Whether you're a college student or a recent graduate, establishing a strong professional network and finding a mentor are essential steps toward building a successful career. A mentor not only helps you with networking but also provides valuable career support and guidance. The 2018 Gallup Alumni Survey revealed that college graduates with mentors are almost twice as likely to be engaged at work.
Students can connect with potential mentors in various ways, including talking to faculty members, on-campus supervisors, and academic advisors. Many educational institutions offer formal mentorship programs aimed at increasing retention rates, academic achievement, and career exploration. These programs can be particularly beneficial for specific student groups, such as first-year students, first-generation students, and students of color, as they offer tailored support.
In this article, we'll explore the importance of mentorship, how to find the right mentor, and how to make the most of this valuable relationship.
Having multiple mentors can be highly beneficial. Consider these five types of mentors that can support you during your college years and career:
Not every individual is well-suited to be a mentor, so it's essential to identify mentors who possess the following characteristics:
To find a mentor in college, take advantage of the following resources:
A first meeting over coffee or a short video call, is low commitment for your target mentor and will give you an opportunity to better understand them, gauge your chemistry, and see if they'd be the right fit for you. When seeking a mentor, make sure to have a clear goal and start with informal conversations.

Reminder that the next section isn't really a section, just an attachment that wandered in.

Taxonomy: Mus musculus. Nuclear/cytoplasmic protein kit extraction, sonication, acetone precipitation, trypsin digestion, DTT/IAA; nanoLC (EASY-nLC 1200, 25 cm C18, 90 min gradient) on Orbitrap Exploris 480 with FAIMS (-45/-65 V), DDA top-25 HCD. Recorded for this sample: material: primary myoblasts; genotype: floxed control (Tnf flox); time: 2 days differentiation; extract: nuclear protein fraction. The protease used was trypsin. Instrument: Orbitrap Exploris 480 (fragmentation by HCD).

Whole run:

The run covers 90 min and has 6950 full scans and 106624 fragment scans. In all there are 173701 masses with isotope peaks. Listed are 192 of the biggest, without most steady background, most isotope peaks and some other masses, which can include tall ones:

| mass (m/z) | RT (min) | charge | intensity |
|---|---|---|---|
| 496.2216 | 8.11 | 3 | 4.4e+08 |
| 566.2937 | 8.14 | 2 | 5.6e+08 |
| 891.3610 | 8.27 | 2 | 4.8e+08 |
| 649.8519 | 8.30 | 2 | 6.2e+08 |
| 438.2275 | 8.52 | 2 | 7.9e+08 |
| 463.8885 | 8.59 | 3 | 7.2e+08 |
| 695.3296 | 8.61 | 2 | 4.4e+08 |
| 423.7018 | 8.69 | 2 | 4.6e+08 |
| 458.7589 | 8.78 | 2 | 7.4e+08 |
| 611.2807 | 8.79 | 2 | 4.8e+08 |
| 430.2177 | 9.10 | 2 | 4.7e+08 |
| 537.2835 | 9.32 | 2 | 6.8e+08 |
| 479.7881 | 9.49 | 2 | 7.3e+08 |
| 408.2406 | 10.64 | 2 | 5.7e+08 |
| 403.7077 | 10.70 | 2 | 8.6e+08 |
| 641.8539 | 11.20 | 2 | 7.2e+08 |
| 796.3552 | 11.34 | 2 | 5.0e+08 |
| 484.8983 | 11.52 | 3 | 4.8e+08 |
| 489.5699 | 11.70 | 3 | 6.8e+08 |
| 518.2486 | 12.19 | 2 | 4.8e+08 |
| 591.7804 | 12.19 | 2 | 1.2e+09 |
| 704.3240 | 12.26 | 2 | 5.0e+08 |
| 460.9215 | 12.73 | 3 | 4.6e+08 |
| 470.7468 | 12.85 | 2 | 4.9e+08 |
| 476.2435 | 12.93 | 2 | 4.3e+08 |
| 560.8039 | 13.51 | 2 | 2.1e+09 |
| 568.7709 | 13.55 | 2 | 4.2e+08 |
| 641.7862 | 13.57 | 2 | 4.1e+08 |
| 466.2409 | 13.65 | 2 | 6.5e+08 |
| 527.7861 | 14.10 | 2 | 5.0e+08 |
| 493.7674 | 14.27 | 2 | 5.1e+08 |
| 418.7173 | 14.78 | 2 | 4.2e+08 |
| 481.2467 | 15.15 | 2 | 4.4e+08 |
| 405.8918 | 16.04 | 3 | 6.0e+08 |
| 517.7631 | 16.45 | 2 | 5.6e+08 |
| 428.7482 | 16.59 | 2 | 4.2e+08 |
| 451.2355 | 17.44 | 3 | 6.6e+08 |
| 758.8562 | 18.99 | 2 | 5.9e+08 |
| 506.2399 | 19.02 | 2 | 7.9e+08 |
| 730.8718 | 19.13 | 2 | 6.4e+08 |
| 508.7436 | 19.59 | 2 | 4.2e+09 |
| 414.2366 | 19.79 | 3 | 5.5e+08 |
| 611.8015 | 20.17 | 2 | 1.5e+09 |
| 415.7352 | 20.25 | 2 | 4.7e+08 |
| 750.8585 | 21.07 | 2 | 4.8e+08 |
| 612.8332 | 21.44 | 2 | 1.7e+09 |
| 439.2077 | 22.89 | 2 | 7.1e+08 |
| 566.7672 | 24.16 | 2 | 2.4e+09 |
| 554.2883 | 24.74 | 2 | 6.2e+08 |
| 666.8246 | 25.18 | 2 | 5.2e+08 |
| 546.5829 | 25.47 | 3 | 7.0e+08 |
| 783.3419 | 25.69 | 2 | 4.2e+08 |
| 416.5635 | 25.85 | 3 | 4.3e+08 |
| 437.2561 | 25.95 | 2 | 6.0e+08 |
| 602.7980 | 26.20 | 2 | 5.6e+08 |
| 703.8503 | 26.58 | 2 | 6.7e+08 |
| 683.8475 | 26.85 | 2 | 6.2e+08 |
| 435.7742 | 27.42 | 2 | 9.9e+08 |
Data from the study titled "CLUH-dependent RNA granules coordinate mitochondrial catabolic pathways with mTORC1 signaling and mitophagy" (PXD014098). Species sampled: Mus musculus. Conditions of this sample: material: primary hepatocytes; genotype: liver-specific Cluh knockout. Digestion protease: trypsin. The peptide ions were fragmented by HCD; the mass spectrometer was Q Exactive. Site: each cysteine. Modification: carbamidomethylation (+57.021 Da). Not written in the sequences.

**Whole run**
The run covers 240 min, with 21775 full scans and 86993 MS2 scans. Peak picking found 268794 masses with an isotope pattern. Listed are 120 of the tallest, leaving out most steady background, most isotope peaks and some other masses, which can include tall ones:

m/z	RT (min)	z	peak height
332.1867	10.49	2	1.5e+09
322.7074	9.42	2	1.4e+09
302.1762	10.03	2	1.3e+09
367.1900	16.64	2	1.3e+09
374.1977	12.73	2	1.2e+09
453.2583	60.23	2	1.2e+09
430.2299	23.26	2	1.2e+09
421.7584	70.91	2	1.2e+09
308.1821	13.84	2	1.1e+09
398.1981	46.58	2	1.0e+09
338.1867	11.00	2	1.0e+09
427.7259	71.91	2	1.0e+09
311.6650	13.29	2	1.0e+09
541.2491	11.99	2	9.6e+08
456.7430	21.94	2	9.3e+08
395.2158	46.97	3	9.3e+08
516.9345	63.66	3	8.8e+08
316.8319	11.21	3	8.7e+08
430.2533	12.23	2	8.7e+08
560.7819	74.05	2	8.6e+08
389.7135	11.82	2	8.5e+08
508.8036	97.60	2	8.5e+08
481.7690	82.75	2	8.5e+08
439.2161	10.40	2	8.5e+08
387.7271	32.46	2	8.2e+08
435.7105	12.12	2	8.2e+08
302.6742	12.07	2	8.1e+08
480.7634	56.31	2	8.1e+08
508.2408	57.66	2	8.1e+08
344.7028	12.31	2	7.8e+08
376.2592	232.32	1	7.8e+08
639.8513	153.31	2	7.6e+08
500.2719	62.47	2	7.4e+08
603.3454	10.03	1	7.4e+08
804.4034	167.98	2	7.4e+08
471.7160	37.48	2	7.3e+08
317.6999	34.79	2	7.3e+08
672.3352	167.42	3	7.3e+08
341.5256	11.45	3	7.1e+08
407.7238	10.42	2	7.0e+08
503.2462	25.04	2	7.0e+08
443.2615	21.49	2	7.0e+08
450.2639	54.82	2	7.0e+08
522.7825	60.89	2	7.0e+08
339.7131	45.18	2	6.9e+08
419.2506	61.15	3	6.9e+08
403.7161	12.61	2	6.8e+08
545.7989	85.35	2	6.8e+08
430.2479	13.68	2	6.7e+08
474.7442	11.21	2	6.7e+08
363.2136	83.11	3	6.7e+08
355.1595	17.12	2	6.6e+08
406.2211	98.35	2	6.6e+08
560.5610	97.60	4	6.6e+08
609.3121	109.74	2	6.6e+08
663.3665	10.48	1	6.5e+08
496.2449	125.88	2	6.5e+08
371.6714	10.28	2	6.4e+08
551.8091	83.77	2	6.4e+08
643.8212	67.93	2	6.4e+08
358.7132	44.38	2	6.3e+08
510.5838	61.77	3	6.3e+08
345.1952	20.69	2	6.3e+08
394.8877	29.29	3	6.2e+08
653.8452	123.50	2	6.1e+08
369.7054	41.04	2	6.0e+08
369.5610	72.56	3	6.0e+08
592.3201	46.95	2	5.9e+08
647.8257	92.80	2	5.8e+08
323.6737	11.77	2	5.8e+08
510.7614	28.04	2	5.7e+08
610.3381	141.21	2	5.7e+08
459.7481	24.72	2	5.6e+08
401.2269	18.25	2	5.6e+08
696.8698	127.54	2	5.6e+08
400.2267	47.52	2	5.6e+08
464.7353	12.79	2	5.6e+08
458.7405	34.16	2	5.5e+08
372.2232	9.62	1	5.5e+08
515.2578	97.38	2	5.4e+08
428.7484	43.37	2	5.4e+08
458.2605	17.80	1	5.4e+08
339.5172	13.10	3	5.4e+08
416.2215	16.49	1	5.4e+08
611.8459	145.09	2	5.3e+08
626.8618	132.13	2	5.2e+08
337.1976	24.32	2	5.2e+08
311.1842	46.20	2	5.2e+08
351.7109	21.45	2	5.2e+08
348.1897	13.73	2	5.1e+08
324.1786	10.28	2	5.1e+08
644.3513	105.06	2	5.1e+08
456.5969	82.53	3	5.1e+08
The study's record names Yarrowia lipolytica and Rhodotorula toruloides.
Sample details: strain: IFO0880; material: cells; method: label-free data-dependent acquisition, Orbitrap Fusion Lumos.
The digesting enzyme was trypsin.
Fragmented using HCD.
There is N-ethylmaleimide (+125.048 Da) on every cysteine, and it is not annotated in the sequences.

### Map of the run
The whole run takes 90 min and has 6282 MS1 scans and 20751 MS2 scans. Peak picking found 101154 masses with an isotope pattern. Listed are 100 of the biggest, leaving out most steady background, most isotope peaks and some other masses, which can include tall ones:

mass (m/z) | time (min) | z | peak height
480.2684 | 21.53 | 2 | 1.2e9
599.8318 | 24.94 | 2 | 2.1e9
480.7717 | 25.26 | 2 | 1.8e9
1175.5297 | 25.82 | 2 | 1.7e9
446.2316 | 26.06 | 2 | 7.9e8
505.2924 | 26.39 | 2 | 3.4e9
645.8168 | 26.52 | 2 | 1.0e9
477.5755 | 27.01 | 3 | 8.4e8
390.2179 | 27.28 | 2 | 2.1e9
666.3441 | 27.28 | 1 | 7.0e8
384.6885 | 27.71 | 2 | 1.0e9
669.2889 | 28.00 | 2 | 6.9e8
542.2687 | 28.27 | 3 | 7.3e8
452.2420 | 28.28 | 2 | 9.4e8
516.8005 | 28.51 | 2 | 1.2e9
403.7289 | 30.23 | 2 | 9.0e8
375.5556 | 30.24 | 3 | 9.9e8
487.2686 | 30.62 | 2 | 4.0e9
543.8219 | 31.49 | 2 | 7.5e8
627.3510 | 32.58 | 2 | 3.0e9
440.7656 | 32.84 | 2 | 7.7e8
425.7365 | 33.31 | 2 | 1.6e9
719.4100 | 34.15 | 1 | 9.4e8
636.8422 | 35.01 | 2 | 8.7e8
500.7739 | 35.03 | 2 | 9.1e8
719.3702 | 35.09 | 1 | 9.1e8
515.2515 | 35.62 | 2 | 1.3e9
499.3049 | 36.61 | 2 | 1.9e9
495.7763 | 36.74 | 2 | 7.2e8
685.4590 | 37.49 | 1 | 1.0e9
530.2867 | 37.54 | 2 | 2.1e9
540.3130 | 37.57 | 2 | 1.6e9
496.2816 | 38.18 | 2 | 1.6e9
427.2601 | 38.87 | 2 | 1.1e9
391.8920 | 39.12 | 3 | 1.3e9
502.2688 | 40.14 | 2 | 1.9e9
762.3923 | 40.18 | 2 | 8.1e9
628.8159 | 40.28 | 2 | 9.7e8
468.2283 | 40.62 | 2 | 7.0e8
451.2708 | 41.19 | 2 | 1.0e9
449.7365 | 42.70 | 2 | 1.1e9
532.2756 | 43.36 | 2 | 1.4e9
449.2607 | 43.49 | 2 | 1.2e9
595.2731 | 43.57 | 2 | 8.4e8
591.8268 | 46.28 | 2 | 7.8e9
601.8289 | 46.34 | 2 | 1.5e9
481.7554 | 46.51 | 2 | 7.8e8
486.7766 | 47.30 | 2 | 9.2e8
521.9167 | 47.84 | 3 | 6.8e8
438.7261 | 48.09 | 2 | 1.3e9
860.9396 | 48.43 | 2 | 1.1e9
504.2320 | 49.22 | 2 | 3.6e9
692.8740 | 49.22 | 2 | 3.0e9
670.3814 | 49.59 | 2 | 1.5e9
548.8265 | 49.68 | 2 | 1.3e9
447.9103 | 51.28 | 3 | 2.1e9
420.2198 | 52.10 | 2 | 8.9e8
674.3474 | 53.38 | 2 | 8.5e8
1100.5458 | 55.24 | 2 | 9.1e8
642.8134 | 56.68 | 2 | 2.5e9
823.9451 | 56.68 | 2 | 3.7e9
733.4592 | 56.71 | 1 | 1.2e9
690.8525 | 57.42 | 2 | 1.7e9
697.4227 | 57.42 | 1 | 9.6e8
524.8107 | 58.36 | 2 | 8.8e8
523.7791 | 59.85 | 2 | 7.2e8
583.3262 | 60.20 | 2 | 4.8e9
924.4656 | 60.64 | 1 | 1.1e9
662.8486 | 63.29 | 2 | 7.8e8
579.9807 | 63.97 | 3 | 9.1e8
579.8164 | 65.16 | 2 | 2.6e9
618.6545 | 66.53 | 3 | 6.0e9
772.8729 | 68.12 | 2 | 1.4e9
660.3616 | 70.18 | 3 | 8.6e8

You can use this template for initial outreach:
I hope this message finds you well! I recently saw your [include something relevant and specific to them, i.e., project/award, etc.]. I am reaching out because I want to learn more about your career journey and gain valuable insights into [specific topic or industry].
[Optional: Provide a brief introduction about yourself, including your current background or career interests, to give the recipient context about your request.]
I would love if you could spare some time for an informational interview, either in person or via a convenient virtual platform, at your earliest convenience. I am particularly interested in understanding:
I am very flexible with the format and timing of the interview—if you're open to an informational meeting, please let me know a date and time that works best for you.
Thank you for considering my request, and I look forward to your response. If you have any questions, please do not hesitate to reach out.
[Your Contact Information]
After your meeting, follow up with a thank-you email sometime within the same week. In your message, share a few key things you learned during the conversation and let them know you'd like to follow up in a few weeks:
We recommend sending something along the lines of:
Dear [Name of the Person],
I wanted to take a moment to express my sincere gratitude for the informative meeting we had earlier today. Your willingness to share your knowledge and insights was incredibly valuable, and I truly appreciate the time and effort you dedicated to our conversation.